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Skirting the Border

The quiet setting of Lake Carmi, Vermont was a nice place to relax and unwind after a busy week of wedding activities and sightseeing. On our last full day, we finally got on our E-bikes and rode through the park exploring the different camping loops, did some recreational reading and some serious napping (ZZZZ...). Thankfully, our three days here passed by slowly because we didn't have wifi or cellular service. It felt weird but it was good to be disconnected from the world and all of it's "stuff".


We packed up early Thursday morning to head to Coleman State Park in New Hampshire with a plan to stop midway for lunch. I had been in contact with a friend from my old Rotary Club in Santa Rosa, CA. During the summer months, Nancy Hill lives in her lovely home in Newport, Vermont next to her adult son and his wife on Lake Memphremagog. Newport was a logical place to stop for a break and a short visit as the halfway point to our next destination so we made arrangements to have lunch together.



I was concerned about getting stuck on an unknown route with the trailer so I Googled a satellite view of her home on the lake and found a turnout site to park within walking distance. The parking location was closer than two football fields in length to the Canadian border. I discovered that the Vermont Fish & Wildlife Department owns many miles and hundreds of acres of land along rivers and streams throughout Vermont and the neighboring border with Canada.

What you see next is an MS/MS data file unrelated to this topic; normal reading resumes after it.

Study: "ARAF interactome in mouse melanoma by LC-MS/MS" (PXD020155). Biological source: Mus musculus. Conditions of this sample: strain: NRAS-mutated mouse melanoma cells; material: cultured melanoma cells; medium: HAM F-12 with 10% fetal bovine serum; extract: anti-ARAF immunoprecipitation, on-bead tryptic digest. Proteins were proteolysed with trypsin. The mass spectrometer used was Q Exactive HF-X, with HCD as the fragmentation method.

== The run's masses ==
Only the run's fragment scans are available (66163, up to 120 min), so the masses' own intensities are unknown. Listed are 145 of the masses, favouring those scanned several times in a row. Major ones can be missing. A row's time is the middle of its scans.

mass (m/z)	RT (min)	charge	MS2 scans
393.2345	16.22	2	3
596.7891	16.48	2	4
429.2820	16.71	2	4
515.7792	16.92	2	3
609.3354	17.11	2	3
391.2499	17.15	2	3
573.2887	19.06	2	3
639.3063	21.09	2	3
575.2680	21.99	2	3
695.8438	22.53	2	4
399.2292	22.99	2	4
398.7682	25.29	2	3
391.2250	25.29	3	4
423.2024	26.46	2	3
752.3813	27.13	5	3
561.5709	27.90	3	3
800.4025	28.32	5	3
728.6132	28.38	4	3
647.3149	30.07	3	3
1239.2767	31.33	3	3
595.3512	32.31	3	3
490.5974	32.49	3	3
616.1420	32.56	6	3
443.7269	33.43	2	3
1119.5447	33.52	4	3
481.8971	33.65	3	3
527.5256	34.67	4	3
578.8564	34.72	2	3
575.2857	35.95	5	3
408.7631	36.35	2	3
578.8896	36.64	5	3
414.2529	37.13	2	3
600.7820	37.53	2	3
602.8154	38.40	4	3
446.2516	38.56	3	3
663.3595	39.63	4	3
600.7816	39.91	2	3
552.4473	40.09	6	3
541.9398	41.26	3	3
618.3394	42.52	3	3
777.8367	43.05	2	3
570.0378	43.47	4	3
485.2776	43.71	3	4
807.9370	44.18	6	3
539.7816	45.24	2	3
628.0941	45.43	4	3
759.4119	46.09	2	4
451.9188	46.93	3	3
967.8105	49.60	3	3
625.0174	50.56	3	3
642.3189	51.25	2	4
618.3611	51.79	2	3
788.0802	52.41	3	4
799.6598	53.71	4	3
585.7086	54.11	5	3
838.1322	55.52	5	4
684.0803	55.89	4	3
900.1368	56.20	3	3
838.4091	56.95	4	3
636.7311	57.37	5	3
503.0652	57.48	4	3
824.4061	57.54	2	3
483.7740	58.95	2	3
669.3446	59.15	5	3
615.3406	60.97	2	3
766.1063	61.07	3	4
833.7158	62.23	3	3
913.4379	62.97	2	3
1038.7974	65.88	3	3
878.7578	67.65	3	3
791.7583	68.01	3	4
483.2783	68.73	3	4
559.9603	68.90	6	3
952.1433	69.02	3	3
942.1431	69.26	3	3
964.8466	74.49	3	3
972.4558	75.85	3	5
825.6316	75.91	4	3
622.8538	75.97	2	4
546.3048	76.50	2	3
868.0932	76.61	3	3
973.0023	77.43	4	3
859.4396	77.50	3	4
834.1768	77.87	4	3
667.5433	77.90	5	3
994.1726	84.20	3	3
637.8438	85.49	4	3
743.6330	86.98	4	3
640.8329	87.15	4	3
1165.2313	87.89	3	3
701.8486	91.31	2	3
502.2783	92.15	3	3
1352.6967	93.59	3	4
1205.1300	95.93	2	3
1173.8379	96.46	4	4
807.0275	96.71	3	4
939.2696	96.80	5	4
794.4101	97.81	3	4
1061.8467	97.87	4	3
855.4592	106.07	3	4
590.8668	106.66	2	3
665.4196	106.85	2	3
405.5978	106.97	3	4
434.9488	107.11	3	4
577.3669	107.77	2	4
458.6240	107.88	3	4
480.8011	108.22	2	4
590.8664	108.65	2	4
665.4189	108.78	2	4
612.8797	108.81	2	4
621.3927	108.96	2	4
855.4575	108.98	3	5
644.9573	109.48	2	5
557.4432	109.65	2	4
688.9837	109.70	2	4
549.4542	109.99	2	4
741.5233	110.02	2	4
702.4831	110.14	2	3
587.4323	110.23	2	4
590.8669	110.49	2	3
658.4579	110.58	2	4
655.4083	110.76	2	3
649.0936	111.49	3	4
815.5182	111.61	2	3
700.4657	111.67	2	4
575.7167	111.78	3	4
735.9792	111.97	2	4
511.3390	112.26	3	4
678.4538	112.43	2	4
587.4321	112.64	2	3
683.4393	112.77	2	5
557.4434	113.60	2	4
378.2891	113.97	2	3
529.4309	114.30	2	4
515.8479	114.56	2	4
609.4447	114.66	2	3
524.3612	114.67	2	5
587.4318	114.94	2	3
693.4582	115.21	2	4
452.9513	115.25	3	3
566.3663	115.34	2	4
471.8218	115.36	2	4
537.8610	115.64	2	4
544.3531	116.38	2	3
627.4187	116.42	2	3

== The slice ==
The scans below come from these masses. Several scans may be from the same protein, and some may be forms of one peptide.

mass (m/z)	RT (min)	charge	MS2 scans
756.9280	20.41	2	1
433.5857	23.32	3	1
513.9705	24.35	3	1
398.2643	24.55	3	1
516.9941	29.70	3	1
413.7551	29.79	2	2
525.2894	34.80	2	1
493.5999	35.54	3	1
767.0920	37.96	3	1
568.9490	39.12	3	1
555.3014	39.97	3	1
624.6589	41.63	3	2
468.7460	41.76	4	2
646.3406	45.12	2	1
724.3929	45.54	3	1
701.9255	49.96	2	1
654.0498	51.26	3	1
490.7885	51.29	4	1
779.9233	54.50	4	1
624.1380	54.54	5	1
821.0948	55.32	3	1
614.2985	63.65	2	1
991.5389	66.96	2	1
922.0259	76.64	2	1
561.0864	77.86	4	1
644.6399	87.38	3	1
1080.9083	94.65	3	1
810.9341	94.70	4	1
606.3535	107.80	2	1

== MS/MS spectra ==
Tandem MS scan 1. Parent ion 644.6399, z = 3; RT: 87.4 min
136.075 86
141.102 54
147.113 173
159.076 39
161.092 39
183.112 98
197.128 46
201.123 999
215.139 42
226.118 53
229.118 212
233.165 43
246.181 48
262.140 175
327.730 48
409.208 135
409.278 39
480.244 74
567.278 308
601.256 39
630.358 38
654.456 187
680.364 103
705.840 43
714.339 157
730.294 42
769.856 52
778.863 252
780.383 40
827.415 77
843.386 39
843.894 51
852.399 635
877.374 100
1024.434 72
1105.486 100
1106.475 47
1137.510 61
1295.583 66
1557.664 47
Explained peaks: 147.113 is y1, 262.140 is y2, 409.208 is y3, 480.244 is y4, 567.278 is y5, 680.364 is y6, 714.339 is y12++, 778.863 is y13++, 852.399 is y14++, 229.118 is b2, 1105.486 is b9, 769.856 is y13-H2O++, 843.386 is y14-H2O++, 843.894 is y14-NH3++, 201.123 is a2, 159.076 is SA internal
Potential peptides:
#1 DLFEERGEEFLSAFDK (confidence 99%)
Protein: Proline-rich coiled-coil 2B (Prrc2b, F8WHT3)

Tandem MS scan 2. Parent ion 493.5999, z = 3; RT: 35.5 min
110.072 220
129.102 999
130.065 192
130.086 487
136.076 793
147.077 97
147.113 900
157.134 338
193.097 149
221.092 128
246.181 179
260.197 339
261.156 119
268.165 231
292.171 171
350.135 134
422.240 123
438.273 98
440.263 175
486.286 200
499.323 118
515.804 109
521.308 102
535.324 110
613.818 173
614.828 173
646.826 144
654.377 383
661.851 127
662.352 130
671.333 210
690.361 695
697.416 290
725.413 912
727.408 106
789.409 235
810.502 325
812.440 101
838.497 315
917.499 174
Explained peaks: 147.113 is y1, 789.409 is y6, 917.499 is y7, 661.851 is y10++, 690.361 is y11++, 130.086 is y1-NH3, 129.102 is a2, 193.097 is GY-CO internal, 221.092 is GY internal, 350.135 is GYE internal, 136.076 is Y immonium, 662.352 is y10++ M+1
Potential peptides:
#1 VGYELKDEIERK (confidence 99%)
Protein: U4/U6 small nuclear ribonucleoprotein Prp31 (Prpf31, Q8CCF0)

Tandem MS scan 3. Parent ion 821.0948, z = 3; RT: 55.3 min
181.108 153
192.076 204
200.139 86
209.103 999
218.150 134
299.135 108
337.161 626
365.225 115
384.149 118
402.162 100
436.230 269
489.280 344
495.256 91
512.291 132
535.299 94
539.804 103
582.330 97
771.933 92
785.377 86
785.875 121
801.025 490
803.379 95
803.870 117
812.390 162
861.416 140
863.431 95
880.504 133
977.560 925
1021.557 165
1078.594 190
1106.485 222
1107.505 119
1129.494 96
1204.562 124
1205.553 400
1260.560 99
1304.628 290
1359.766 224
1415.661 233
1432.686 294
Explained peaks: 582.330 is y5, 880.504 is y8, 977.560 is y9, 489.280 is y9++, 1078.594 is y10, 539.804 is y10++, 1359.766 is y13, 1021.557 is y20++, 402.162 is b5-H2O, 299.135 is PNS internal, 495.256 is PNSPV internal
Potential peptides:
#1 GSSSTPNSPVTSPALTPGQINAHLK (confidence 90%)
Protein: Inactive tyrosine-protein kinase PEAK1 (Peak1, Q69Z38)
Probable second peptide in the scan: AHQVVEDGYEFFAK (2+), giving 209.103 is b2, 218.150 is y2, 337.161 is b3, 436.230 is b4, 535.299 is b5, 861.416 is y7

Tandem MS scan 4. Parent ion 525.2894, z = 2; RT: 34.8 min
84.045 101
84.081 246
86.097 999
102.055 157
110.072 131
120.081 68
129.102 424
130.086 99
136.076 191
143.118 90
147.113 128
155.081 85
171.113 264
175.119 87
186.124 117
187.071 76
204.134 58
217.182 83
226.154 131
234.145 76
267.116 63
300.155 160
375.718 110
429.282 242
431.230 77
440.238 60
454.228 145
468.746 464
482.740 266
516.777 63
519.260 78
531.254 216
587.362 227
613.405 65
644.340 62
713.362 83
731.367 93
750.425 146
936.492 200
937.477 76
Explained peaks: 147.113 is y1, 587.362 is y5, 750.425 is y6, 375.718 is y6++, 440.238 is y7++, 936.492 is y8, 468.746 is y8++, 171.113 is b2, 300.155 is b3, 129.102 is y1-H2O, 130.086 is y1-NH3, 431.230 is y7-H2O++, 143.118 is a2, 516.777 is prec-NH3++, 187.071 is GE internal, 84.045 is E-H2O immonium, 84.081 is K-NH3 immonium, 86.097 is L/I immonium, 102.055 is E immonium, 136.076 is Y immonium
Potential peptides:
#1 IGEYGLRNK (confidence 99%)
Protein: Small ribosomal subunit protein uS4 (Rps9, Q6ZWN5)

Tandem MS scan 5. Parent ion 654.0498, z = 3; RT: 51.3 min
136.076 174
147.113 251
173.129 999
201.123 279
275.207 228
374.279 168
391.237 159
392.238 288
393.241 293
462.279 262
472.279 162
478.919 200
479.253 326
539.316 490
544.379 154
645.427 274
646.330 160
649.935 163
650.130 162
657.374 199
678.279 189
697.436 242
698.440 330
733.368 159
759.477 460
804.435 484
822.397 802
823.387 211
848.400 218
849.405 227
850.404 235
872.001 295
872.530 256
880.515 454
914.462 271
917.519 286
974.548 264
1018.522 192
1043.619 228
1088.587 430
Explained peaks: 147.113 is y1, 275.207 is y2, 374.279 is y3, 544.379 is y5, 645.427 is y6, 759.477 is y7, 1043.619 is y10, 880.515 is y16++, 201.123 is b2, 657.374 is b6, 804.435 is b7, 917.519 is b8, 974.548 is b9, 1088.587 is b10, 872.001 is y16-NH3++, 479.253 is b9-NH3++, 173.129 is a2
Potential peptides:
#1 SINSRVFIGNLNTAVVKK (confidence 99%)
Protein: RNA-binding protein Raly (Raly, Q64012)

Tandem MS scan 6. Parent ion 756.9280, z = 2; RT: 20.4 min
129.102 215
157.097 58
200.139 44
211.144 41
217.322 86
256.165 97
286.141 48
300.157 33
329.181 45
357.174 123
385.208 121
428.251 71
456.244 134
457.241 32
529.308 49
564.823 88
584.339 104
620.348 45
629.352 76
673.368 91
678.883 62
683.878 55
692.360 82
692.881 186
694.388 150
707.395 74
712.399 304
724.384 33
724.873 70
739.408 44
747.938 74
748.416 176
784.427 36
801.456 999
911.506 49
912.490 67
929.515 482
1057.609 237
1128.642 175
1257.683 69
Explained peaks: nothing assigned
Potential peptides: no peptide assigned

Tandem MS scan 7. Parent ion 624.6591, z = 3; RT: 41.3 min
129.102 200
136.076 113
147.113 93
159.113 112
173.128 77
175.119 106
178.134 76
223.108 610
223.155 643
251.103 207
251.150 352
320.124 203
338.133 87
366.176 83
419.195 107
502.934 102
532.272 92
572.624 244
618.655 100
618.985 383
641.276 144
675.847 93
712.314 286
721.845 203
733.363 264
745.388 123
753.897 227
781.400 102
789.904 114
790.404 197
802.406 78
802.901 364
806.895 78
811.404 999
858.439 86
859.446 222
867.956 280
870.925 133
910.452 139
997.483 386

The access to this wildlife land tends to be relatively small and often long narrow parcels along the banks of the many waterbodies. While some locations have small, gravel parking areas, others provide no formal parking or rely on parking just off the road shoulder.


These areas provide public access to streambanks for fishing, hunting, trapping, fish and wildlife viewing, photography and other fish and wildlife-based activities. Collectively, these lands are known as Streambank Management Areas (SMAs) and worked for a temporary location to stop, park and visit Nancy.

We walked 4/10th of a mile right up to Nancy's front door, enjoyed reconnecting with her and had a lovely lunch together. Nancy's is an amazing lady! She reminds me of the "energizer bunny" because she just keeps on going. Karen and I hope we have that kind of endurance in our future. Lord knows we will need it to continue this RV life.Nancy's home is right on the lake and has a stunning view from her covered porch and deck. She spends time with her extended family visiting throughout the summers and also running her "older" neighbors to doctors and shopping appointments. We visited for a couple of hours and finished with a walk back to our trailer to give Nancy a tour. Before leaving we offered to give her a ride back to her home but she declined the offer so she could walk back. Nancy "thank you" for lunch and your encouragement. You are the very inspiration we need to keep up this lifestyle with energy, grace and generosity.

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